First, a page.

Chris Pratt made news last month because cultural icons don’t usually speak about matters of faith in a venue like MTV’s Movie and TV Awards.

I’d never heard of him, nor his movie “Jurassic World.”   So, please don’t take this as an endorsement of the actor or his work.  I invite you to consider, though, a few of his Nine Rules offered as he was accepting the Generation Award in front of his peers and fans.  His Rules speak about the relationship between God and man.

You have a soul. Be careful with it.”  It might be more correct to say that you are a soul that lives in a body, for now.  The Hebrew word often translated “soul” means “living being.” Your soul is who you really are, and you are worth protecting.

 “God is real.”  You don’t have to take a “leap of faith” to believe God exists.  Evidence abounds.  Dallas Willard said, “We live in a culture that has cultivated the idea that the skeptical person is always smarter than one who believes.  You can almost be as stupid as a cabbage as long as you doubt.”  Many intelligent people accept the evidence that God exists.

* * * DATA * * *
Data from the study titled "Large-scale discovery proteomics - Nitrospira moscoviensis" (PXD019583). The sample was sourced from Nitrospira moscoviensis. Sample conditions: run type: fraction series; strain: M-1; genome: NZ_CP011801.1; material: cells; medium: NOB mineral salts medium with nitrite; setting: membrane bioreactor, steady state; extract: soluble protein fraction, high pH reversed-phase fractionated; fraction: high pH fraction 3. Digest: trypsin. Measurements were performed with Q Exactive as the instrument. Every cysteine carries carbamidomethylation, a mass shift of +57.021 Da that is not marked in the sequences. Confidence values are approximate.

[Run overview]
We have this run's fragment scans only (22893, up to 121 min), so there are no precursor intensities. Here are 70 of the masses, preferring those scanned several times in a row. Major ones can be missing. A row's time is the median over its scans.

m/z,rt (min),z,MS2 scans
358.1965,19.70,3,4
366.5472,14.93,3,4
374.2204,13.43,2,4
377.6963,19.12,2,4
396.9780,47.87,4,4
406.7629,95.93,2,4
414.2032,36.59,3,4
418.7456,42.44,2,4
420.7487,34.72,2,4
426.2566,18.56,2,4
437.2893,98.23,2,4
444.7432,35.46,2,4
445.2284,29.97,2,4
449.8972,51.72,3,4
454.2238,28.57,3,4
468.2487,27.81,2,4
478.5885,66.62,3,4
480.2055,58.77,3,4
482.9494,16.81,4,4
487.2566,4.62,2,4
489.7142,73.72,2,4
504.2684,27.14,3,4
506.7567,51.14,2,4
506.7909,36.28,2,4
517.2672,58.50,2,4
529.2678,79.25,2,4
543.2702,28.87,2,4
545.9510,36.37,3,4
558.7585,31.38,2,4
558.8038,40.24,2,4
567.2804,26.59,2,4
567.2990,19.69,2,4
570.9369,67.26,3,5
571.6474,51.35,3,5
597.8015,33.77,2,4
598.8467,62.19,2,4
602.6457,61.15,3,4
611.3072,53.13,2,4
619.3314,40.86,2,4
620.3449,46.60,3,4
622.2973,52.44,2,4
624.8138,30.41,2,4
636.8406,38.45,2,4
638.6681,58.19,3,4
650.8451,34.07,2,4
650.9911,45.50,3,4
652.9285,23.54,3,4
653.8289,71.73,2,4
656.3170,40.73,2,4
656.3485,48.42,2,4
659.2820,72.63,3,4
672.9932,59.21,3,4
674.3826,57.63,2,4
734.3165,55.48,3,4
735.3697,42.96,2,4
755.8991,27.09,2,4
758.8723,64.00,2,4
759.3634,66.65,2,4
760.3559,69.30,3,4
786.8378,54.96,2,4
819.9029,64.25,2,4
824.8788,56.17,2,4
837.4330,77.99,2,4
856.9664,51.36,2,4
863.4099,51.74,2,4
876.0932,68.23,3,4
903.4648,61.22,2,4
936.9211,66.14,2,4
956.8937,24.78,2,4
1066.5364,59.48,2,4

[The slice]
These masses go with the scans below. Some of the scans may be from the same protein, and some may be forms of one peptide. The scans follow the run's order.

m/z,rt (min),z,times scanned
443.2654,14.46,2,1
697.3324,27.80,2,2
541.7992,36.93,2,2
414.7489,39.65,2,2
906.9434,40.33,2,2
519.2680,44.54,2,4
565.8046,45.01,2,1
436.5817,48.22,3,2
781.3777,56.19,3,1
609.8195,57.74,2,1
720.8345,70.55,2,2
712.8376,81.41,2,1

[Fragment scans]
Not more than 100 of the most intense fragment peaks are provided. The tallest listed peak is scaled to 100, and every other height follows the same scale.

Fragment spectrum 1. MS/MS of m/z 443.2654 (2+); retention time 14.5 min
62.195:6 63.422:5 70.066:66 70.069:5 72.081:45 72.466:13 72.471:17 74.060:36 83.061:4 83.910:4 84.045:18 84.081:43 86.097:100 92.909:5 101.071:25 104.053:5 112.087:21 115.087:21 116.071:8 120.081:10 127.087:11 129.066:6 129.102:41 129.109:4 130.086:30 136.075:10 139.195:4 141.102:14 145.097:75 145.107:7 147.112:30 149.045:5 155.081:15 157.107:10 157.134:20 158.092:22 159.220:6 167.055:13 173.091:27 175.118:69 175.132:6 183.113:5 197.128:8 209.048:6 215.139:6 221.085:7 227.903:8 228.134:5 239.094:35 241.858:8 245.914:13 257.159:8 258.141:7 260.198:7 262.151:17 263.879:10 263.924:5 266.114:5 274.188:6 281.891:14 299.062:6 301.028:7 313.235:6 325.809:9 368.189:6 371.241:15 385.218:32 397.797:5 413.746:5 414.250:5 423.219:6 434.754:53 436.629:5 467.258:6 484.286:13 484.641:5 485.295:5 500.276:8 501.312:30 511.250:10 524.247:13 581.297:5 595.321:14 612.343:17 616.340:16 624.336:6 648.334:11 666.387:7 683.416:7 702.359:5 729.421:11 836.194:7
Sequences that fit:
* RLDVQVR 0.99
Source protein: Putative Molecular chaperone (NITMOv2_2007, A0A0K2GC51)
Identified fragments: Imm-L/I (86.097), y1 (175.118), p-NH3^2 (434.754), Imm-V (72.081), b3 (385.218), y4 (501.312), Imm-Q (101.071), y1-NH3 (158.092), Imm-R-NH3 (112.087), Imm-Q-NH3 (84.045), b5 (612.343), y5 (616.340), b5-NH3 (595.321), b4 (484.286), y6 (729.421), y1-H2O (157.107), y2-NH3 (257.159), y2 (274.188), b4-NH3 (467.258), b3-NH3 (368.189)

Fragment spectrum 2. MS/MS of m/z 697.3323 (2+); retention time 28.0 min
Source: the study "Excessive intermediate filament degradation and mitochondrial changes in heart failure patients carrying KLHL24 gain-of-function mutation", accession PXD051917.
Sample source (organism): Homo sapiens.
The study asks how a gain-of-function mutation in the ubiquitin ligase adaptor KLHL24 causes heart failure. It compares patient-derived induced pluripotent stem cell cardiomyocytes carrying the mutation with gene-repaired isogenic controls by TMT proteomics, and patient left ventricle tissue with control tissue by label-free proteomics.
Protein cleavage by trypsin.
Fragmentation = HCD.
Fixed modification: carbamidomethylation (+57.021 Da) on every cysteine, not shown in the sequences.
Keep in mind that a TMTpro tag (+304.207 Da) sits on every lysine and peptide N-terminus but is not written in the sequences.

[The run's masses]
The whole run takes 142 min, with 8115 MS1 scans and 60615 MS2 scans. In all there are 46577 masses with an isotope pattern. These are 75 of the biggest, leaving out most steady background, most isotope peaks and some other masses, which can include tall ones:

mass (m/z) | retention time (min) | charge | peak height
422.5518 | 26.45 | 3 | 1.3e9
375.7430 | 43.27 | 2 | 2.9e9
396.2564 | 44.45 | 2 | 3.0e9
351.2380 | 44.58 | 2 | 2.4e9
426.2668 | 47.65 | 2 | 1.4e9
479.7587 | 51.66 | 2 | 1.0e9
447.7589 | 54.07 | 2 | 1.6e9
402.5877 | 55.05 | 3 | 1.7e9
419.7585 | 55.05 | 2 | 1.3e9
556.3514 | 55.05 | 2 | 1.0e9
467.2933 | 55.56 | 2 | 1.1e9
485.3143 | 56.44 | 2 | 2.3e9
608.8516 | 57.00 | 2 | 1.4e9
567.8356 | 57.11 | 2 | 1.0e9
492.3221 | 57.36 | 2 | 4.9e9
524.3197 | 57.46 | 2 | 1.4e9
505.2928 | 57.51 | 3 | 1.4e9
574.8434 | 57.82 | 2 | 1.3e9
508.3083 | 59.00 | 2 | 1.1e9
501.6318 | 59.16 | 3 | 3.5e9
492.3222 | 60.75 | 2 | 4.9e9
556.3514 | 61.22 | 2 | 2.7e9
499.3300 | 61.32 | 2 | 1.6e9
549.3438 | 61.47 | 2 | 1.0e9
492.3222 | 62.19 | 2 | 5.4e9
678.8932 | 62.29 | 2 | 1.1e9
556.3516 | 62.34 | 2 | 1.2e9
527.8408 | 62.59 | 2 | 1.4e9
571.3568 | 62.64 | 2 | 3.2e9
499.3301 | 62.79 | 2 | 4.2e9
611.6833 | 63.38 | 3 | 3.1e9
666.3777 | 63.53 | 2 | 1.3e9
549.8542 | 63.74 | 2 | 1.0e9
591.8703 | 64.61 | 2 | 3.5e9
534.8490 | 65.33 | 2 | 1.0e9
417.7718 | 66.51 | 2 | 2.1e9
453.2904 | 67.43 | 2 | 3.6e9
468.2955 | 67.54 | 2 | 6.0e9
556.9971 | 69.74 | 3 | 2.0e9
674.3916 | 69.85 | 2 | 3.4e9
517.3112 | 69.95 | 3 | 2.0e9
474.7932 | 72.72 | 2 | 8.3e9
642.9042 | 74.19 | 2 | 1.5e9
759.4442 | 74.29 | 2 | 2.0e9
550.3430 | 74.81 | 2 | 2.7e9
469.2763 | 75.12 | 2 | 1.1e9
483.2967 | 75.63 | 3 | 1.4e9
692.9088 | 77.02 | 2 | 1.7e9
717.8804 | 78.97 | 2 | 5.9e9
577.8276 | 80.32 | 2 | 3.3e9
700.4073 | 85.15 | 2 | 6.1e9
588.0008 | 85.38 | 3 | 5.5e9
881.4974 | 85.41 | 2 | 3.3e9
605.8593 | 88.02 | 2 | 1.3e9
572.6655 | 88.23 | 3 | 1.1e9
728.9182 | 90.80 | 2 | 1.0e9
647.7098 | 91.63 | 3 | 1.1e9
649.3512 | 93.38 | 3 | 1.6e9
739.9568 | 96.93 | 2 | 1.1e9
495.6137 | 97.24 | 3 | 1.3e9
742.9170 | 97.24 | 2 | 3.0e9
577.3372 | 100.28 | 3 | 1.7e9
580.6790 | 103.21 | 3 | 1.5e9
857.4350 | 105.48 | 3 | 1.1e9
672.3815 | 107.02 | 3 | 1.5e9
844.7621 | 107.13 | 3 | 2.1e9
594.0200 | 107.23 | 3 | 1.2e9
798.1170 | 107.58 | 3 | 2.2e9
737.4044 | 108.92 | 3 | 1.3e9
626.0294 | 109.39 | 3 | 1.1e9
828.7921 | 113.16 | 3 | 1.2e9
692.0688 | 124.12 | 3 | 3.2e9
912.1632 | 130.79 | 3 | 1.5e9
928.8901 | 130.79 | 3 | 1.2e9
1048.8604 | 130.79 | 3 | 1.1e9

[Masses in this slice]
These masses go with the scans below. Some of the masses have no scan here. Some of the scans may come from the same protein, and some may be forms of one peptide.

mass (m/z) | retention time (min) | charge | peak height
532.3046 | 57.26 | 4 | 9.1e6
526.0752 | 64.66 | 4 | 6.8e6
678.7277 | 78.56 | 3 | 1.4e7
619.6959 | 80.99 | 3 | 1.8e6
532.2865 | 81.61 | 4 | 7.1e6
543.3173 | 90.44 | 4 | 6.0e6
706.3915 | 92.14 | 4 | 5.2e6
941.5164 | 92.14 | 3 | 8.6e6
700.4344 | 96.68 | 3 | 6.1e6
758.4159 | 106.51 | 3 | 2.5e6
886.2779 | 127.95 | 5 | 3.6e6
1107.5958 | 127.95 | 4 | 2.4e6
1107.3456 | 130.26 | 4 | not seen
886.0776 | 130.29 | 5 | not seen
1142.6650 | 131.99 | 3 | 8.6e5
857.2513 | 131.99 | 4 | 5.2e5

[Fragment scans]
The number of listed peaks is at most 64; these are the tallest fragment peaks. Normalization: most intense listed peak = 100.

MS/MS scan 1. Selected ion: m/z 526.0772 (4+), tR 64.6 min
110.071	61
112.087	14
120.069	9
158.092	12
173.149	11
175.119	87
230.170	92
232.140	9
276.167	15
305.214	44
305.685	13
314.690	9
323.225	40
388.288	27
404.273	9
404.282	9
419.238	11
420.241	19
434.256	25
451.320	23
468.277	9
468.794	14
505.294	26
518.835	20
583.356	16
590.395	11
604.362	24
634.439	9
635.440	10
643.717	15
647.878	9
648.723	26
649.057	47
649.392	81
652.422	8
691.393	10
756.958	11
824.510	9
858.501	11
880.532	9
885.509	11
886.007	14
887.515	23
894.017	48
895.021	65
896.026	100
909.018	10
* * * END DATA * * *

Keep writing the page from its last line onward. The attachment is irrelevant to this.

“God loves you, God wants the best for you.”  The Bible says, “We have come to know and have believed the love which God has for us.  God is love” (1 John 4:16).

“Learn to pray. It’s easy, and it is so good for your soul.”  E. M. Bounds said, “Prayer is the language of a man burdened with a sense of need.”  If the burdens you carry aren’t enough to warrant your prayers, ask God for more burdens.  Not really.  Don’t you have enough already?

“Reach out to someone in pain.  Be of service.”  Jesus calls you to love “your neighbor as yourself.”  A lawyer asked Him, “Who is my neighbor?” He replied with the well-known story of the Good Samaritan who showed mercy to a stranger.  Then He said, “Go and do the same” (Luke 10).

“You are imperfect…grace is a gift. Like the freedom that we enjoy in this country, that grace was paid for with somebody else’s blood. Do not forget that.”  Wow, did he really say that on MTV?  Americans memorialize our war heroes who died for our freedom. But far greater is our eternal freedom from the power and penalty of sin, our “imperfection.”  We have Jesus to thank for that freedom, offered to us by His grace, free and unmerited.

Here’s the takeaway.  Mr. Pratt has his venue, and you have yours.  Use it, as he did, in a courageous and appropriate way to share truth about God and people.  Isn’t this how we can apply Jesus’ words, “You are the salt of the earth…You are the light of the world” (Matt. 5:13,14)?  MTV, no less.  Just wow.